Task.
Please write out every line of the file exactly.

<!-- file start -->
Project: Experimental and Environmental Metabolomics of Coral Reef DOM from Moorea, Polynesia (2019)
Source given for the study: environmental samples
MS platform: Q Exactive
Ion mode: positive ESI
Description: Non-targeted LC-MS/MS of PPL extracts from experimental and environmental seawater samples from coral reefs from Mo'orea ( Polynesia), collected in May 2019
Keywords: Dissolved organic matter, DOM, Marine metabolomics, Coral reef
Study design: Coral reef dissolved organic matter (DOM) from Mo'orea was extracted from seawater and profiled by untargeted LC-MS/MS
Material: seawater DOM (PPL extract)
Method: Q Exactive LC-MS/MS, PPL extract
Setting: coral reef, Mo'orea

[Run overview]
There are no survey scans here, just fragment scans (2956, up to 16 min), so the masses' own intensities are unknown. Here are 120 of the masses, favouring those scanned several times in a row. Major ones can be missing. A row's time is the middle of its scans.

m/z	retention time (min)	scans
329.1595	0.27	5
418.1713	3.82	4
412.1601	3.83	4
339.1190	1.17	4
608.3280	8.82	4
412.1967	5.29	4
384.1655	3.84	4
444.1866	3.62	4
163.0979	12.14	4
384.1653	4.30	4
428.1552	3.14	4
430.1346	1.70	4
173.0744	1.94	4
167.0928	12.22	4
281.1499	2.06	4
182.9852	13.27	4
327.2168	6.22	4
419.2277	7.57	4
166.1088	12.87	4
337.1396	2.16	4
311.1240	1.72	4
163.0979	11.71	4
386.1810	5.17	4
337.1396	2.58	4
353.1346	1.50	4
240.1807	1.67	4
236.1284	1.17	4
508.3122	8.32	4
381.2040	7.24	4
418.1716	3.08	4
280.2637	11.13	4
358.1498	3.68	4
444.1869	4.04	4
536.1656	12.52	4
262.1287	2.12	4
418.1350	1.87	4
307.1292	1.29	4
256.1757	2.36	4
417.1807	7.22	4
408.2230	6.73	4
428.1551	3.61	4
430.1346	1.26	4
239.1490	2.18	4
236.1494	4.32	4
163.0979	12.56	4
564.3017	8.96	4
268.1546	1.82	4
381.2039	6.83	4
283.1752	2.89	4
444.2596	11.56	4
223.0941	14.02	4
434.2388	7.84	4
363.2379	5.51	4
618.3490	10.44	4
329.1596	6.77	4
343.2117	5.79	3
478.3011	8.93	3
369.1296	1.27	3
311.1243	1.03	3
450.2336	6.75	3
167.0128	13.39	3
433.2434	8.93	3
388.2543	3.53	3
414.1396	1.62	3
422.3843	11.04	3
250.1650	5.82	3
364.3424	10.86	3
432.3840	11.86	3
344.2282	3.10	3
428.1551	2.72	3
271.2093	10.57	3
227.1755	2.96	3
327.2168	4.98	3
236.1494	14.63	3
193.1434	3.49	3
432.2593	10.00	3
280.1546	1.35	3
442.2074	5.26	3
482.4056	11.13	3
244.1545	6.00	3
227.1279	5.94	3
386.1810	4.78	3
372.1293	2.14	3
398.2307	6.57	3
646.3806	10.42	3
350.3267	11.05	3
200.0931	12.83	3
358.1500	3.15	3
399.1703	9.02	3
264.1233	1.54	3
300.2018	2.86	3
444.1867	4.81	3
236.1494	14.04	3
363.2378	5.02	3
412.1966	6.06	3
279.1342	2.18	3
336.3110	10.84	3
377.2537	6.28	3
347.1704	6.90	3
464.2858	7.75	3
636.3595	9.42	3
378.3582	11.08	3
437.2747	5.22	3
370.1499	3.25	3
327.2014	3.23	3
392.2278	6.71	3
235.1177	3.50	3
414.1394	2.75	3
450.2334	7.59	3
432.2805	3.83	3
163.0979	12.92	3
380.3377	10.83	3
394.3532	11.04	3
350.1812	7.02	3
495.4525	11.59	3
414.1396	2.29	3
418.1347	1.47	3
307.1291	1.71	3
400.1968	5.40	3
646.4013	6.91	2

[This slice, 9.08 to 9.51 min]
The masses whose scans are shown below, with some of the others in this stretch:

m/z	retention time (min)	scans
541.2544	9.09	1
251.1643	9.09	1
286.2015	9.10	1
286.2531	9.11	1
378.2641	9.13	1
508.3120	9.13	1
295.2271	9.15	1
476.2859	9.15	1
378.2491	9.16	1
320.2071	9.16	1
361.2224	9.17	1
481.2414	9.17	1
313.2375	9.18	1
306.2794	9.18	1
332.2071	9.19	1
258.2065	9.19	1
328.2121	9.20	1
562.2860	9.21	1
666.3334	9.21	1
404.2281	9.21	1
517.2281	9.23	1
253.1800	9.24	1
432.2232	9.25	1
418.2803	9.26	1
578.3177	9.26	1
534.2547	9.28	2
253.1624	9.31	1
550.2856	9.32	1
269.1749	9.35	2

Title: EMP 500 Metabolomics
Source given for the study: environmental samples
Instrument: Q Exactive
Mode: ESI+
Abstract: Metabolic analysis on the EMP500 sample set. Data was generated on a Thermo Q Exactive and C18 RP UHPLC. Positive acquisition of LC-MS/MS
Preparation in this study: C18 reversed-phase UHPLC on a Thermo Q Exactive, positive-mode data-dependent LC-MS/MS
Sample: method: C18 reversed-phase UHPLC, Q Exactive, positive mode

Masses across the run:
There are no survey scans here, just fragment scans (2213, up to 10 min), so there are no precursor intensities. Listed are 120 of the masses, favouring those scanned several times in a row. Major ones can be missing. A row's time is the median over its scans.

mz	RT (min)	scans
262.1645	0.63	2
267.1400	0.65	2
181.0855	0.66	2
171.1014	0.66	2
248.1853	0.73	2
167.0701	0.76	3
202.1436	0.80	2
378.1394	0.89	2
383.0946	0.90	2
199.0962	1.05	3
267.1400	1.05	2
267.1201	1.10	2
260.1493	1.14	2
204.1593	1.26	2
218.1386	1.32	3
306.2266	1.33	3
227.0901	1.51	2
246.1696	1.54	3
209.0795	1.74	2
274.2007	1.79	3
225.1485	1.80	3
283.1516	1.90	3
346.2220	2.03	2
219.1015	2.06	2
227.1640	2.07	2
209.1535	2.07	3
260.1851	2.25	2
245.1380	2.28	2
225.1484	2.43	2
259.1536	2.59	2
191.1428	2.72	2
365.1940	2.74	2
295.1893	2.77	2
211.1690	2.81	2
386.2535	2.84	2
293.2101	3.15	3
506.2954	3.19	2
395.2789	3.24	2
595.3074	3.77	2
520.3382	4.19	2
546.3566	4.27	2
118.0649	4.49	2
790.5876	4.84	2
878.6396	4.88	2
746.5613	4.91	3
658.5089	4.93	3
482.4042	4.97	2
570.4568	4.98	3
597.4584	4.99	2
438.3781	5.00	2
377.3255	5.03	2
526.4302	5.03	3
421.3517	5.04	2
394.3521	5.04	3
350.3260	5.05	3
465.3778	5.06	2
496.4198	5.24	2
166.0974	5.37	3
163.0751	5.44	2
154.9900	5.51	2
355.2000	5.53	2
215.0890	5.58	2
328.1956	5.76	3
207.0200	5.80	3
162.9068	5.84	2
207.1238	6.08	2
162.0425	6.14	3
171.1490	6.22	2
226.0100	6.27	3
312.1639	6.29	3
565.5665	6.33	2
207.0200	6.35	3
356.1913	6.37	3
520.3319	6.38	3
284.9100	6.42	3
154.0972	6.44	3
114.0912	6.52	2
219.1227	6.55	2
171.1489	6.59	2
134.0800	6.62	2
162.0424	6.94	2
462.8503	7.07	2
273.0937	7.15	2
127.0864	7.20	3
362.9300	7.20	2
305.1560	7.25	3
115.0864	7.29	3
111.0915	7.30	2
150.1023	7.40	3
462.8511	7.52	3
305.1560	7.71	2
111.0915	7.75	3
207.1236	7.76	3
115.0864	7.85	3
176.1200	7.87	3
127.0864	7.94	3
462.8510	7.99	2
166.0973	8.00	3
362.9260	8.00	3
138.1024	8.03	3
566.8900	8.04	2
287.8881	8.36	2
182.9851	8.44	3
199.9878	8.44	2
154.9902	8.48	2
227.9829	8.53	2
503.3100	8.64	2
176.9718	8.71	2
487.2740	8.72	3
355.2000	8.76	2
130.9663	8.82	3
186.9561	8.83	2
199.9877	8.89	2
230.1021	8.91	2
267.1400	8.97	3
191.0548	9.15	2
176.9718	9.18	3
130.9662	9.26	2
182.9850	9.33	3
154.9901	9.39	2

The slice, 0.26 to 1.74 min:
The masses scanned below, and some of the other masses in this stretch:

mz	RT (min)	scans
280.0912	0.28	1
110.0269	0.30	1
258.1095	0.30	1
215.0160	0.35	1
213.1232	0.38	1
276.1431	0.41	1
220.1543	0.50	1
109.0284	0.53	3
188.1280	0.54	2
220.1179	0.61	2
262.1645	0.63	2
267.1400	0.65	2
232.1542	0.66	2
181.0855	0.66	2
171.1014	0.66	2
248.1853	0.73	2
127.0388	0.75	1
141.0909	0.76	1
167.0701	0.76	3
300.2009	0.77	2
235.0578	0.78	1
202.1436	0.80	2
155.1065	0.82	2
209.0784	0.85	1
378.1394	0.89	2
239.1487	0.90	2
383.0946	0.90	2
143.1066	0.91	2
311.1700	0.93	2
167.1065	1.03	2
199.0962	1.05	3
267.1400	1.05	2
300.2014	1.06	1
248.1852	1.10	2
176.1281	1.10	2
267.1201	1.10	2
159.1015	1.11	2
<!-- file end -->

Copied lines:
Project: Experimental and Environmental Metabolomics of Coral Reef DOM from Moorea, Polynesia (2019)
Source given for the study: environmental samples
MS platform: Q Exactive
Ion mode: positive ESI
Description: Non-targeted LC-MS/MS of PPL extracts from experimental and environmental seawater samples from coral reefs from Mo'orea ( Polynesia), collected in May 2019
Keywords: Dissolved organic matter, DOM, Marine metabolomics, Coral reef
Study design: Coral reef dissolved organic matter (DOM) from Mo'orea was extracted from seawater and profiled by untargeted LC-MS/MS
Material: seawater DOM (PPL extract)
Method: Q Exactive LC-MS/MS, PPL extract
Setting: coral reef, Mo'orea

[Run overview]
There are no survey scans here, just fragment scans (2956, up to 16 min), so the masses' own intensities are unknown. Here are 120 of the masses, favouring those scanned several times in a row. Major ones can be missing. A row's time is the middle of its scans.

m/z	retention time (min)	scans
329.1595	0.27	5
418.1713	3.82	4
412.1601	3.83	4
339.1190	1.17	4
608.3280	8.82	4
412.1967	5.29	4
384.1655	3.84	4
444.1866	3.62	4
163.0979	12.14	4
384.1653	4.30	4
428.1552	3.14	4
430.1346	1.70	4
173.0744	1.94	4
167.0928	12.22	4
281.1499	2.06	4
182.9852	13.27	4
327.2168	6.22	4
419.2277	7.57	4
166.1088	12.87	4
337.1396	2.16	4
311.1240	1.72	4
163.0979	11.71	4
386.1810	5.17	4
337.1396	2.58	4
353.1346	1.50	4
240.1807	1.67	4
236.1284	1.17	4
508.3122	8.32	4
381.2040	7.24	4
418.1716	3.08	4
280.2637	11.13	4
358.1498	3.68	4
444.1869	4.04	4
536.1656	12.52	4
262.1287	2.12	4
418.1350	1.87	4
307.1292	1.29	4
256.1757	2.36	4
417.1807	7.22	4
408.2230	6.73	4
428.1551	3.61	4
430.1346	1.26	4
239.1490	2.18	4
236.1494	4.32	4
163.0979	12.56	4
564.3017	8.96	4
268.1546	1.82	4
381.2039	6.83	4
283.1752	2.89	4
444.2596	11.56	4
223.0941	14.02	4
434.2388	7.84	4
363.2379	5.51	4
618.3490	10.44	4
329.1596	6.77	4
343.2117	5.79	3
478.3011	8.93	3
369.1296	1.27	3
311.1243	1.03	3
450.2336	6.75	3
167.0128	13.39	3
433.2434	8.93	3
388.2543	3.53	3
414.1396	1.62	3
422.3843	11.04	3
250.1650	5.82	3
364.3424	10.86	3
432.3840	11.86	3
344.2282	3.10	3
428.1551	2.72	3
271.2093	10.57	3
227.1755	2.96	3
327.2168	4.98	3
236.1494	14.63	3
193.1434	3.49	3
432.2593	10.00	3
280.1546	1.35	3
442.2074	5.26	3
482.4056	11.13	3
244.1545	6.00	3
227.1279	5.94	3
386.1810	4.78	3
372.1293	2.14	3
398.2307	6.57	3
646.3806	10.42	3
350.3267	11.05	3
200.0931	12.83	3
358.1500	3.15	3
399.1703	9.02	3
264.1233	1.54	3
300.2018	2.86	3
444.1867	4.81	3
236.1494	14.04	3
363.2378	5.02	3
412.1966	6.06	3
279.1342	2.18	3
336.3110	10.84	3
377.2537	6.28	3
347.1704	6.90	3
464.2858	7.75	3
636.3595	9.42	3
378.3582	11.08	3
437.2747	5.22	3
370.1499	3.25	3
327.2014	3.23	3
392.2278	6.71	3
235.1177	3.50	3
414.1394	2.75	3
450.2334	7.59	3
432.2805	3.83	3
163.0979	12.92	3
380.3377	10.83	3
394.3532	11.04	3
350.1812	7.02	3
495.4525	11.59	3
414.1396	2.29	3
418.1347	1.47	3
307.1291	1.71	3
400.1968	5.40	3
646.4013	6.91	2

[This slice, 9.08 to 9.51 min]
The masses whose scans are shown below, with some of the others in this stretch:

m/z	retention time (min)	scans
541.2544	9.09	1
251.1643	9.09	1
286.2015	9.10	1
286.2531	9.11	1
378.2641	9.13	1
508.3120	9.13	1
295.2271	9.15	1
476.2859	9.15	1
378.2491	9.16	1
320.2071	9.16	1
361.2224	9.17	1
481.2414	9.17	1
313.2375	9.18	1
306.2794	9.18	1
332.2071	9.19	1
258.2065	9.19	1
328.2121	9.20	1
562.2860	9.21	1
666.3334	9.21	1
404.2281	9.21	1
517.2281	9.23	1
253.1800	9.24	1
432.2232	9.25	1
418.2803	9.26	1
578.3177	9.26	1
534.2547	9.28	2
253.1624	9.31	1
550.2856	9.32	1
269.1749	9.35	2

Title: EMP 500 Metabolomics
Source given for the study: environmental samples
Instrument: Q Exactive
Mode: ESI+
Abstract: Metabolic analysis on the EMP500 sample set. Data was generated on a Thermo Q Exactive and C18 RP UHPLC. Positive acquisition of LC-MS/MS
Preparation in this study: C18 reversed-phase UHPLC on a Thermo Q Exactive, positive-mode data-dependent LC-MS/MS
Sample: method: C18 reversed-phase UHPLC, Q Exactive, positive mode

Masses across the run:
There are no survey scans here, just fragment scans (2213, up to 10 min), so there are no precursor intensities. Listed are 120 of the masses, favouring those scanned several times in a row. Major ones can be missing. A row's time is the median over its scans.

mz	RT (min)	scans
262.1645	0.63	2
267.1400	0.65	2
181.0855	0.66	2
171.1014	0.66	2
248.1853	0.73	2
167.0701	0.76	3
202.1436	0.80	2
378.1394	0.89	2
383.0946	0.90	2
199.0962	1.05	3
267.1400	1.05	2
267.1201	1.10	2
260.1493	1.14	2
204.1593	1.26	2
218.1386	1.32	3
306.2266	1.33	3
227.0901	1.51	2
246.1696	1.54	3
209.0795	1.74	2
274.2007	1.79	3
225.1485	1.80	3
283.1516	1.90	3
346.2220	2.03	2
219.1015	2.06	2
227.1640	2.07	2
209.1535	2.07	3
260.1851	2.25	2
245.1380	2.28	2
225.1484	2.43	2
259.1536	2.59	2
191.1428	2.72	2
365.1940	2.74	2
295.1893	2.77	2
211.1690	2.81	2
386.2535	2.84	2
293.2101	3.15	3
506.2954	3.19	2
395.2789	3.24	2
595.3074	3.77	2
520.3382	4.19	2
546.3566	4.27	2
118.0649	4.49	2
790.5876	4.84	2
878.6396	4.88	2
746.5613	4.91	3
658.5089	4.93	3
482.4042	4.97	2
570.4568	4.98	3
597.4584	4.99	2
438.3781	5.00	2
377.3255	5.03	2
526.4302	5.03	3
421.3517	5.04	2
394.3521	5.04	3
350.3260	5.05	3
465.3778	5.06	2
496.4198	5.24	2
166.0974	5.37	3
163.0751	5.44	2
154.9900	5.51	2
355.2000	5.53	2
215.0890	5.58	2
328.1956	5.76	3
207.0200	5.80	3
162.9068	5.84	2
207.1238	6.08	2
162.0425	6.14	3
171.1490	6.22	2
226.0100	6.27	3
312.1639	6.29	3
565.5665	6.33	2
207.0200	6.35	3
356.1913	6.37	3
520.3319	6.38	3
284.9100	6.42	3
154.0972	6.44	3
114.0912	6.52	2
219.1227	6.55	2
171.1489	6.59	2
134.0800	6.62	2
162.0424	6.94	2
462.8503	7.07	2
273.0937	7.15	2
127.0864	7.20	3
362.9300	7.20	2
305.1560	7.25	3
115.0864	7.29	3
111.0915	7.30	2
150.1023	7.40	3
462.8511	7.52	3
305.1560	7.71	2
111.0915	7.75	3
207.1236	7.76	3
115.0864	7.85	3
176.1200	7.87	3
127.0864	7.94	3
462.8510	7.99	2
166.0973	8.00	3
362.9260	8.00	3
138.1024	8.03	3
566.8900	8.04	2
287.8881	8.36	2
182.9851	8.44	3
199.9878	8.44	2
154.9902	8.48	2
227.9829	8.53	2
503.3100	8.64	2
176.9718	8.71	2
487.2740	8.72	3
355.2000	8.76	2
130.9663	8.82	3
186.9561	8.83	2
199.9877	8.89	2
230.1021	8.91	2
267.1400	8.97	3
191.0548	9.15	2
176.9718	9.18	3
130.9662	9.26	2
182.9850	9.33	3
154.9901	9.39	2

The slice, 0.26 to 1.74 min:
The masses scanned below, and some of the other masses in this stretch:

mz	RT (min)	scans
280.0912	0.28	1
110.0269	0.30	1
258.1095	0.30	1
215.0160	0.35	1
213.1232	0.38	1
276.1431	0.41	1
220.1543	0.50	1
109.0284	0.53	3
188.1280	0.54	2
220.1179	0.61	2
262.1645	0.63	2
267.1400	0.65	2
232.1542	0.66	2
181.0855	0.66	2
171.1014	0.66	2
248.1853	0.73	2
127.0388	0.75	1
141.0909	0.76	1
167.0701	0.76	3
300.2009	0.77	2
235.0578	0.78	1
202.1436	0.80	2
155.1065	0.82	2
209.0784	0.85	1
378.1394	0.89	2
239.1487	0.90	2
383.0946	0.90	2
143.1066	0.91	2
311.1700	0.93	2
167.1065	1.03	2
199.0962	1.05	3
267.1400	1.05	2
300.2014	1.06	1
248.1852	1.10	2
176.1281	1.10	2
267.1201	1.10	2
159.1015	1.11	2